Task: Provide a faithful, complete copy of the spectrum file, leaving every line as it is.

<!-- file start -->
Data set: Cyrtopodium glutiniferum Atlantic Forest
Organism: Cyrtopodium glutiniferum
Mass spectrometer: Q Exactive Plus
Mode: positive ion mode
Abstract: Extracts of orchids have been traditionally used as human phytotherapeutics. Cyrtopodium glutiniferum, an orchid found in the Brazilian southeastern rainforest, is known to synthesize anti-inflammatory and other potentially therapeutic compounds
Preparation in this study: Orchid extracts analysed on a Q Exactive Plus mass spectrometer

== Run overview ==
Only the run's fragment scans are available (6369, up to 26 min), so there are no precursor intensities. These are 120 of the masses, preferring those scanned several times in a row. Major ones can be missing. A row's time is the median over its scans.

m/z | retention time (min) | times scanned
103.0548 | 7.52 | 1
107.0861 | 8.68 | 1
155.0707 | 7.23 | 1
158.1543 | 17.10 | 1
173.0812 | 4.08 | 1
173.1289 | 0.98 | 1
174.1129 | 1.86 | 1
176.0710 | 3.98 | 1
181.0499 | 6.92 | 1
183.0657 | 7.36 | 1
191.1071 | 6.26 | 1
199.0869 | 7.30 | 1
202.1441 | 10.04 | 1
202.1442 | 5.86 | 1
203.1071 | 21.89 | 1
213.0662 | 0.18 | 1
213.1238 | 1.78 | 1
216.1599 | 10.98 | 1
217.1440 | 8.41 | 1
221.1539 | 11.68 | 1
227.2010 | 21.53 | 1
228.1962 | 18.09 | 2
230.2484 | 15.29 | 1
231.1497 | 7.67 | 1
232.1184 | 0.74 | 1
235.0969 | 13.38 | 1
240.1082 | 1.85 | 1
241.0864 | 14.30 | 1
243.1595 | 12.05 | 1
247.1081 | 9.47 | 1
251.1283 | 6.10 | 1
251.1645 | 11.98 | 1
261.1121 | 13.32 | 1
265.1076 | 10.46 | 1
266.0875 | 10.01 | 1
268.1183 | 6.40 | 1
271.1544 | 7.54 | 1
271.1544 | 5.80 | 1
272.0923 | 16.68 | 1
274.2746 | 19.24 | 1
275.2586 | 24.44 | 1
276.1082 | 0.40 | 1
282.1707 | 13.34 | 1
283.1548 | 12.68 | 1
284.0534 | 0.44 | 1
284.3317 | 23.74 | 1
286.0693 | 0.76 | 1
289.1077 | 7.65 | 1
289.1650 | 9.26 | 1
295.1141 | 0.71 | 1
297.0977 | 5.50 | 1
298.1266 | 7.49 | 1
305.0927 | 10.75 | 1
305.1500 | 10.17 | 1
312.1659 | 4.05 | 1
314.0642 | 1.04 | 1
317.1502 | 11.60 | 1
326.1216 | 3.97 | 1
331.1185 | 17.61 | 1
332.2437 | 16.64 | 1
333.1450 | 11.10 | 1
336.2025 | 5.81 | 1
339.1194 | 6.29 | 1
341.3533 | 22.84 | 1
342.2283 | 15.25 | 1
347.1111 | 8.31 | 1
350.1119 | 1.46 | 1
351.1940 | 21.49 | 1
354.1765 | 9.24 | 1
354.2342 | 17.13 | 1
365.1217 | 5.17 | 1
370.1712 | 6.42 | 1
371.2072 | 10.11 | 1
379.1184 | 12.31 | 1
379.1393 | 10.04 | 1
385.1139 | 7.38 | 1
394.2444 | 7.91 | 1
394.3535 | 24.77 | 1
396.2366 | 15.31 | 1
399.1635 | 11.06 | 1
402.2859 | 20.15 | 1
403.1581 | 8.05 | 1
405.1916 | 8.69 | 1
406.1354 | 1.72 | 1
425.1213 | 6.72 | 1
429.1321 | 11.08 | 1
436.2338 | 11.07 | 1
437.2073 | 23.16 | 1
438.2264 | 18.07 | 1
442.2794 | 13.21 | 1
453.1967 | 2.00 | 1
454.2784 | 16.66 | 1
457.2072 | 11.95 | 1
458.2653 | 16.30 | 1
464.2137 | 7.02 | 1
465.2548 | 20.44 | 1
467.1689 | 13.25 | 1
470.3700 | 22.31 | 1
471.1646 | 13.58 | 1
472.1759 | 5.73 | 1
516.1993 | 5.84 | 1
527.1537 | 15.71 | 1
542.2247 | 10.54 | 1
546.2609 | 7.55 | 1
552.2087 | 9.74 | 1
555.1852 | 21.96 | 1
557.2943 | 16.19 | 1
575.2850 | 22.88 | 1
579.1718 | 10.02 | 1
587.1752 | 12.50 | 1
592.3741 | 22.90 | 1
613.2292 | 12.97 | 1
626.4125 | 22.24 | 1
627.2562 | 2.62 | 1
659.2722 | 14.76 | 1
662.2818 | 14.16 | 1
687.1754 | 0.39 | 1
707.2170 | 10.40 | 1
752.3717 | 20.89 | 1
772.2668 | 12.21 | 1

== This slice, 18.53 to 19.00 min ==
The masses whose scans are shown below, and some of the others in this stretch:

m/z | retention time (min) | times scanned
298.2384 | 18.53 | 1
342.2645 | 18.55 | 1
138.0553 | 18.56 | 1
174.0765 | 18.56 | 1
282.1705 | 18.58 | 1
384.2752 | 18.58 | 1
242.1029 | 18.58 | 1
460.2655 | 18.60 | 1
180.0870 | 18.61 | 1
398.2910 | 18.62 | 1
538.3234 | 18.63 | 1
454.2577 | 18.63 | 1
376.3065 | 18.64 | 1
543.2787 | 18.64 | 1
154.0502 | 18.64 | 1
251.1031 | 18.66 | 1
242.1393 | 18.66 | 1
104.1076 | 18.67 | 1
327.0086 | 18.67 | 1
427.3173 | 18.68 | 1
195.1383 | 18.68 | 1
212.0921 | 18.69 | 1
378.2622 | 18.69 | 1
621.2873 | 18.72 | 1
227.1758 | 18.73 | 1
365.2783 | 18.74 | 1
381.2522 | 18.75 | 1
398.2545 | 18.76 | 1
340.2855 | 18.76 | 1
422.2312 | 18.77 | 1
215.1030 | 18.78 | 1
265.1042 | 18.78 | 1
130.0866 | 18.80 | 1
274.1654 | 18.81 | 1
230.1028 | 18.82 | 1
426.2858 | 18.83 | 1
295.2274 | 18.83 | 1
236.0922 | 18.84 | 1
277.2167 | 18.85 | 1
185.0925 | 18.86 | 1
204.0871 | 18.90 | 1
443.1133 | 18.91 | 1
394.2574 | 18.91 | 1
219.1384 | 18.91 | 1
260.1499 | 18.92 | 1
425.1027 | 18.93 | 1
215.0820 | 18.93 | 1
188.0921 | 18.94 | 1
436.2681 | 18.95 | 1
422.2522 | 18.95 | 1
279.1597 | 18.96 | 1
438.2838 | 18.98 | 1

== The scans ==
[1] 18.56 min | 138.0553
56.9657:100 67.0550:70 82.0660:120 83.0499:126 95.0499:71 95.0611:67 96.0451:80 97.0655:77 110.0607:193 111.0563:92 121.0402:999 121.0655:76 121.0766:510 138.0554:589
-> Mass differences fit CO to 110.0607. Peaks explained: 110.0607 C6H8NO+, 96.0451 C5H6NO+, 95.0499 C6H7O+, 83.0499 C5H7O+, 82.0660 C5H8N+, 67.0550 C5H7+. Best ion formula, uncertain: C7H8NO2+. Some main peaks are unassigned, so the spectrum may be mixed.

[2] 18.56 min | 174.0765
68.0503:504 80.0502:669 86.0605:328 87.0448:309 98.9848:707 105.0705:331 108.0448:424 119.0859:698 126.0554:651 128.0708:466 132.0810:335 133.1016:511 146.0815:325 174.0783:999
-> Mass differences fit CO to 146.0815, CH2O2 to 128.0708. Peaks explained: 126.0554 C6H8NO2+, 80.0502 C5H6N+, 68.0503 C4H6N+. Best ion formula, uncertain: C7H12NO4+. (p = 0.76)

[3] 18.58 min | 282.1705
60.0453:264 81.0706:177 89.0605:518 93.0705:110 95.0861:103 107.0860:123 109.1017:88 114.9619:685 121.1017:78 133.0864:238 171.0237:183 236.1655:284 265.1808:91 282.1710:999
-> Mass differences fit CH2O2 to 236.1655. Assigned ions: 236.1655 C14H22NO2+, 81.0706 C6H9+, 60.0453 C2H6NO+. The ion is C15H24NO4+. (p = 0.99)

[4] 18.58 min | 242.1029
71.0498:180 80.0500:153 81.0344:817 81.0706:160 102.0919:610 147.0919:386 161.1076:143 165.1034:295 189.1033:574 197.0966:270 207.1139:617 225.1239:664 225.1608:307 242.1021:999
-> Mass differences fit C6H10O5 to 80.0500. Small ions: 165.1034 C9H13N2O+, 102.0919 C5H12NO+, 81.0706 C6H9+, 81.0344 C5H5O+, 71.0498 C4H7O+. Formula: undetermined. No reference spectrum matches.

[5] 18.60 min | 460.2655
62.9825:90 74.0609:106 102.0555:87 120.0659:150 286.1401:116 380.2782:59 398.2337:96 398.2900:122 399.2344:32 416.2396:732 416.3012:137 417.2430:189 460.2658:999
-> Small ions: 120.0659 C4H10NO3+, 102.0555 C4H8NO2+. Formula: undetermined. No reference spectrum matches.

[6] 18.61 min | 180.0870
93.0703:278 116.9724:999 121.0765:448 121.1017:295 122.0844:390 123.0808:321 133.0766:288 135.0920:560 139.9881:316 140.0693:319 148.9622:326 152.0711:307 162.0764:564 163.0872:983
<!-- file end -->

Data set: Cyrtopodium glutiniferum Atlantic Forest
Organism: Cyrtopodium glutiniferum
Mass spectrometer: Q Exactive Plus
Mode: positive ion mode
Abstract: Extracts of orchids have been traditionally used as human phytotherapeutics. Cyrtopodium glutiniferum, an orchid found in the Brazilian southeastern rainforest, is known to synthesize anti-inflammatory and other potentially therapeutic compounds
Preparation in this study: Orchid extracts analysed on a Q Exactive Plus mass spectrometer

== Run overview ==
Only the run's fragment scans are available (6369, up to 26 min), so there are no precursor intensities. These are 120 of the masses, preferring those scanned several times in a row. Major ones can be missing. A row's time is the median over its scans.

m/z | retention time (min) | times scanned
103.0548 | 7.52 | 1
107.0861 | 8.68 | 1
155.0707 | 7.23 | 1
158.1543 | 17.10 | 1
173.0812 | 4.08 | 1
173.1289 | 0.98 | 1
174.1129 | 1.86 | 1
176.0710 | 3.98 | 1
181.0499 | 6.92 | 1
183.0657 | 7.36 | 1
191.1071 | 6.26 | 1
199.0869 | 7.30 | 1
202.1441 | 10.04 | 1
202.1442 | 5.86 | 1
203.1071 | 21.89 | 1
213.0662 | 0.18 | 1
213.1238 | 1.78 | 1
216.1599 | 10.98 | 1
217.1440 | 8.41 | 1
221.1539 | 11.68 | 1
227.2010 | 21.53 | 1
228.1962 | 18.09 | 2
230.2484 | 15.29 | 1
231.1497 | 7.67 | 1
232.1184 | 0.74 | 1
235.0969 | 13.38 | 1
240.1082 | 1.85 | 1
241.0864 | 14.30 | 1
243.1595 | 12.05 | 1
247.1081 | 9.47 | 1
251.1283 | 6.10 | 1
251.1645 | 11.98 | 1
261.1121 | 13.32 | 1
265.1076 | 10.46 | 1
266.0875 | 10.01 | 1
268.1183 | 6.40 | 1
271.1544 | 7.54 | 1
271.1544 | 5.80 | 1
272.0923 | 16.68 | 1
274.2746 | 19.24 | 1
275.2586 | 24.44 | 1
276.1082 | 0.40 | 1
282.1707 | 13.34 | 1
283.1548 | 12.68 | 1
284.0534 | 0.44 | 1
284.3317 | 23.74 | 1
286.0693 | 0.76 | 1
289.1077 | 7.65 | 1
289.1650 | 9.26 | 1
295.1141 | 0.71 | 1
297.0977 | 5.50 | 1
298.1266 | 7.49 | 1
305.0927 | 10.75 | 1
305.1500 | 10.17 | 1
312.1659 | 4.05 | 1
314.0642 | 1.04 | 1
317.1502 | 11.60 | 1
326.1216 | 3.97 | 1
331.1185 | 17.61 | 1
332.2437 | 16.64 | 1
333.1450 | 11.10 | 1
336.2025 | 5.81 | 1
339.1194 | 6.29 | 1
341.3533 | 22.84 | 1
342.2283 | 15.25 | 1
347.1111 | 8.31 | 1
350.1119 | 1.46 | 1
351.1940 | 21.49 | 1
354.1765 | 9.24 | 1
354.2342 | 17.13 | 1
365.1217 | 5.17 | 1
370.1712 | 6.42 | 1
371.2072 | 10.11 | 1
379.1184 | 12.31 | 1
379.1393 | 10.04 | 1
385.1139 | 7.38 | 1
394.2444 | 7.91 | 1
394.3535 | 24.77 | 1
396.2366 | 15.31 | 1
399.1635 | 11.06 | 1
402.2859 | 20.15 | 1
403.1581 | 8.05 | 1
405.1916 | 8.69 | 1
406.1354 | 1.72 | 1
425.1213 | 6.72 | 1
429.1321 | 11.08 | 1
436.2338 | 11.07 | 1
437.2073 | 23.16 | 1
438.2264 | 18.07 | 1
442.2794 | 13.21 | 1
453.1967 | 2.00 | 1
454.2784 | 16.66 | 1
457.2072 | 11.95 | 1
458.2653 | 16.30 | 1
464.2137 | 7.02 | 1
465.2548 | 20.44 | 1
467.1689 | 13.25 | 1
470.3700 | 22.31 | 1
471.1646 | 13.58 | 1
472.1759 | 5.73 | 1
516.1993 | 5.84 | 1
527.1537 | 15.71 | 1
542.2247 | 10.54 | 1
546.2609 | 7.55 | 1
552.2087 | 9.74 | 1
555.1852 | 21.96 | 1
557.2943 | 16.19 | 1
575.2850 | 22.88 | 1
579.1718 | 10.02 | 1
587.1752 | 12.50 | 1
592.3741 | 22.90 | 1
613.2292 | 12.97 | 1
626.4125 | 22.24 | 1
627.2562 | 2.62 | 1
659.2722 | 14.76 | 1
662.2818 | 14.16 | 1
687.1754 | 0.39 | 1
707.2170 | 10.40 | 1
752.3717 | 20.89 | 1
772.2668 | 12.21 | 1

== This slice, 18.53 to 19.00 min ==
The masses whose scans are shown below, and some of the others in this stretch:

m/z | retention time (min) | times scanned
298.2384 | 18.53 | 1
342.2645 | 18.55 | 1
138.0553 | 18.56 | 1
174.0765 | 18.56 | 1
282.1705 | 18.58 | 1
384.2752 | 18.58 | 1
242.1029 | 18.58 | 1
460.2655 | 18.60 | 1
180.0870 | 18.61 | 1
398.2910 | 18.62 | 1
538.3234 | 18.63 | 1
454.2577 | 18.63 | 1
376.3065 | 18.64 | 1
543.2787 | 18.64 | 1
154.0502 | 18.64 | 1
251.1031 | 18.66 | 1
242.1393 | 18.66 | 1
104.1076 | 18.67 | 1
327.0086 | 18.67 | 1
427.3173 | 18.68 | 1
195.1383 | 18.68 | 1
212.0921 | 18.69 | 1
378.2622 | 18.69 | 1
621.2873 | 18.72 | 1
227.1758 | 18.73 | 1
365.2783 | 18.74 | 1
381.2522 | 18.75 | 1
398.2545 | 18.76 | 1
340.2855 | 18.76 | 1
422.2312 | 18.77 | 1
215.1030 | 18.78 | 1
265.1042 | 18.78 | 1
130.0866 | 18.80 | 1
274.1654 | 18.81 | 1
230.1028 | 18.82 | 1
426.2858 | 18.83 | 1
295.2274 | 18.83 | 1
236.0922 | 18.84 | 1
277.2167 | 18.85 | 1
185.0925 | 18.86 | 1
204.0871 | 18.90 | 1
443.1133 | 18.91 | 1
394.2574 | 18.91 | 1
219.1384 | 18.91 | 1
260.1499 | 18.92 | 1
425.1027 | 18.93 | 1
215.0820 | 18.93 | 1
188.0921 | 18.94 | 1
436.2681 | 18.95 | 1
422.2522 | 18.95 | 1
279.1597 | 18.96 | 1
438.2838 | 18.98 | 1

== The scans ==
[1] 18.56 min | 138.0553
56.9657:100 67.0550:70 82.0660:120 83.0499:126 95.0499:71 95.0611:67 96.0451:80 97.0655:77 110.0607:193 111.0563:92 121.0402:999 121.0655:76 121.0766:510 138.0554:589
-> Mass differences fit CO to 110.0607. Peaks explained: 110.0607 C6H8NO+, 96.0451 C5H6NO+, 95.0499 C6H7O+, 83.0499 C5H7O+, 82.0660 C5H8N+, 67.0550 C5H7+. Best ion formula, uncertain: C7H8NO2+. Some main peaks are unassigned, so the spectrum may be mixed.

[2] 18.56 min | 174.0765
68.0503:504 80.0502:669 86.0605:328 87.0448:309 98.9848:707 105.0705:331 108.0448:424 119.0859:698 126.0554:651 128.0708:466 132.0810:335 133.1016:511 146.0815:325 174.0783:999
-> Mass differences fit CO to 146.0815, CH2O2 to 128.0708. Peaks explained: 126.0554 C6H8NO2+, 80.0502 C5H6N+, 68.0503 C4H6N+. Best ion formula, uncertain: C7H12NO4+. (p = 0.76)

[3] 18.58 min | 282.1705
60.0453:264 81.0706:177 89.0605:518 93.0705:110 95.0861:103 107.0860:123 109.1017:88 114.9619:685 121.1017:78 133.0864:238 171.0237:183 236.1655:284 265.1808:91 282.1710:999
-> Mass differences fit CH2O2 to 236.1655. Assigned ions: 236.1655 C14H22NO2+, 81.0706 C6H9+, 60.0453 C2H6NO+. The ion is C15H24NO4+. (p = 0.99)

[4] 18.58 min | 242.1029
71.0498:180 80.0500:153 81.0344:817 81.0706:160 102.0919:610 147.0919:386 161.1076:143 165.1034:295 189.1033:574 197.0966:270 207.1139:617 225.1239:664 225.1608:307 242.1021:999
-> Mass differences fit C6H10O5 to 80.0500. Small ions: 165.1034 C9H13N2O+, 102.0919 C5H12NO+, 81.0706 C6H9+, 81.0344 C5H5O+, 71.0498 C4H7O+. Formula: undetermined. No reference spectrum matches.

[5] 18.60 min | 460.2655
62.9825:90 74.0609:106 102.0555:87 120.0659:150 286.1401:116 380.2782:59 398.2337:96 398.2900:122 399.2344:32 416.2396:732 416.3012:137 417.2430:189 460.2658:999
-> Small ions: 120.0659 C4H10NO3+, 102.0555 C4H8NO2+. Formula: undetermined. No reference spectrum matches.

[6] 18.61 min | 180.0870
93.0703:278 116.9724:999 121.0765:448 121.1017:295 122.0844:390 123.0808:321 133.0766:288 135.0920:560 139.9881:316 140.0693:319 148.9622:326 152.0711:307 162.0764:564 163.0872:983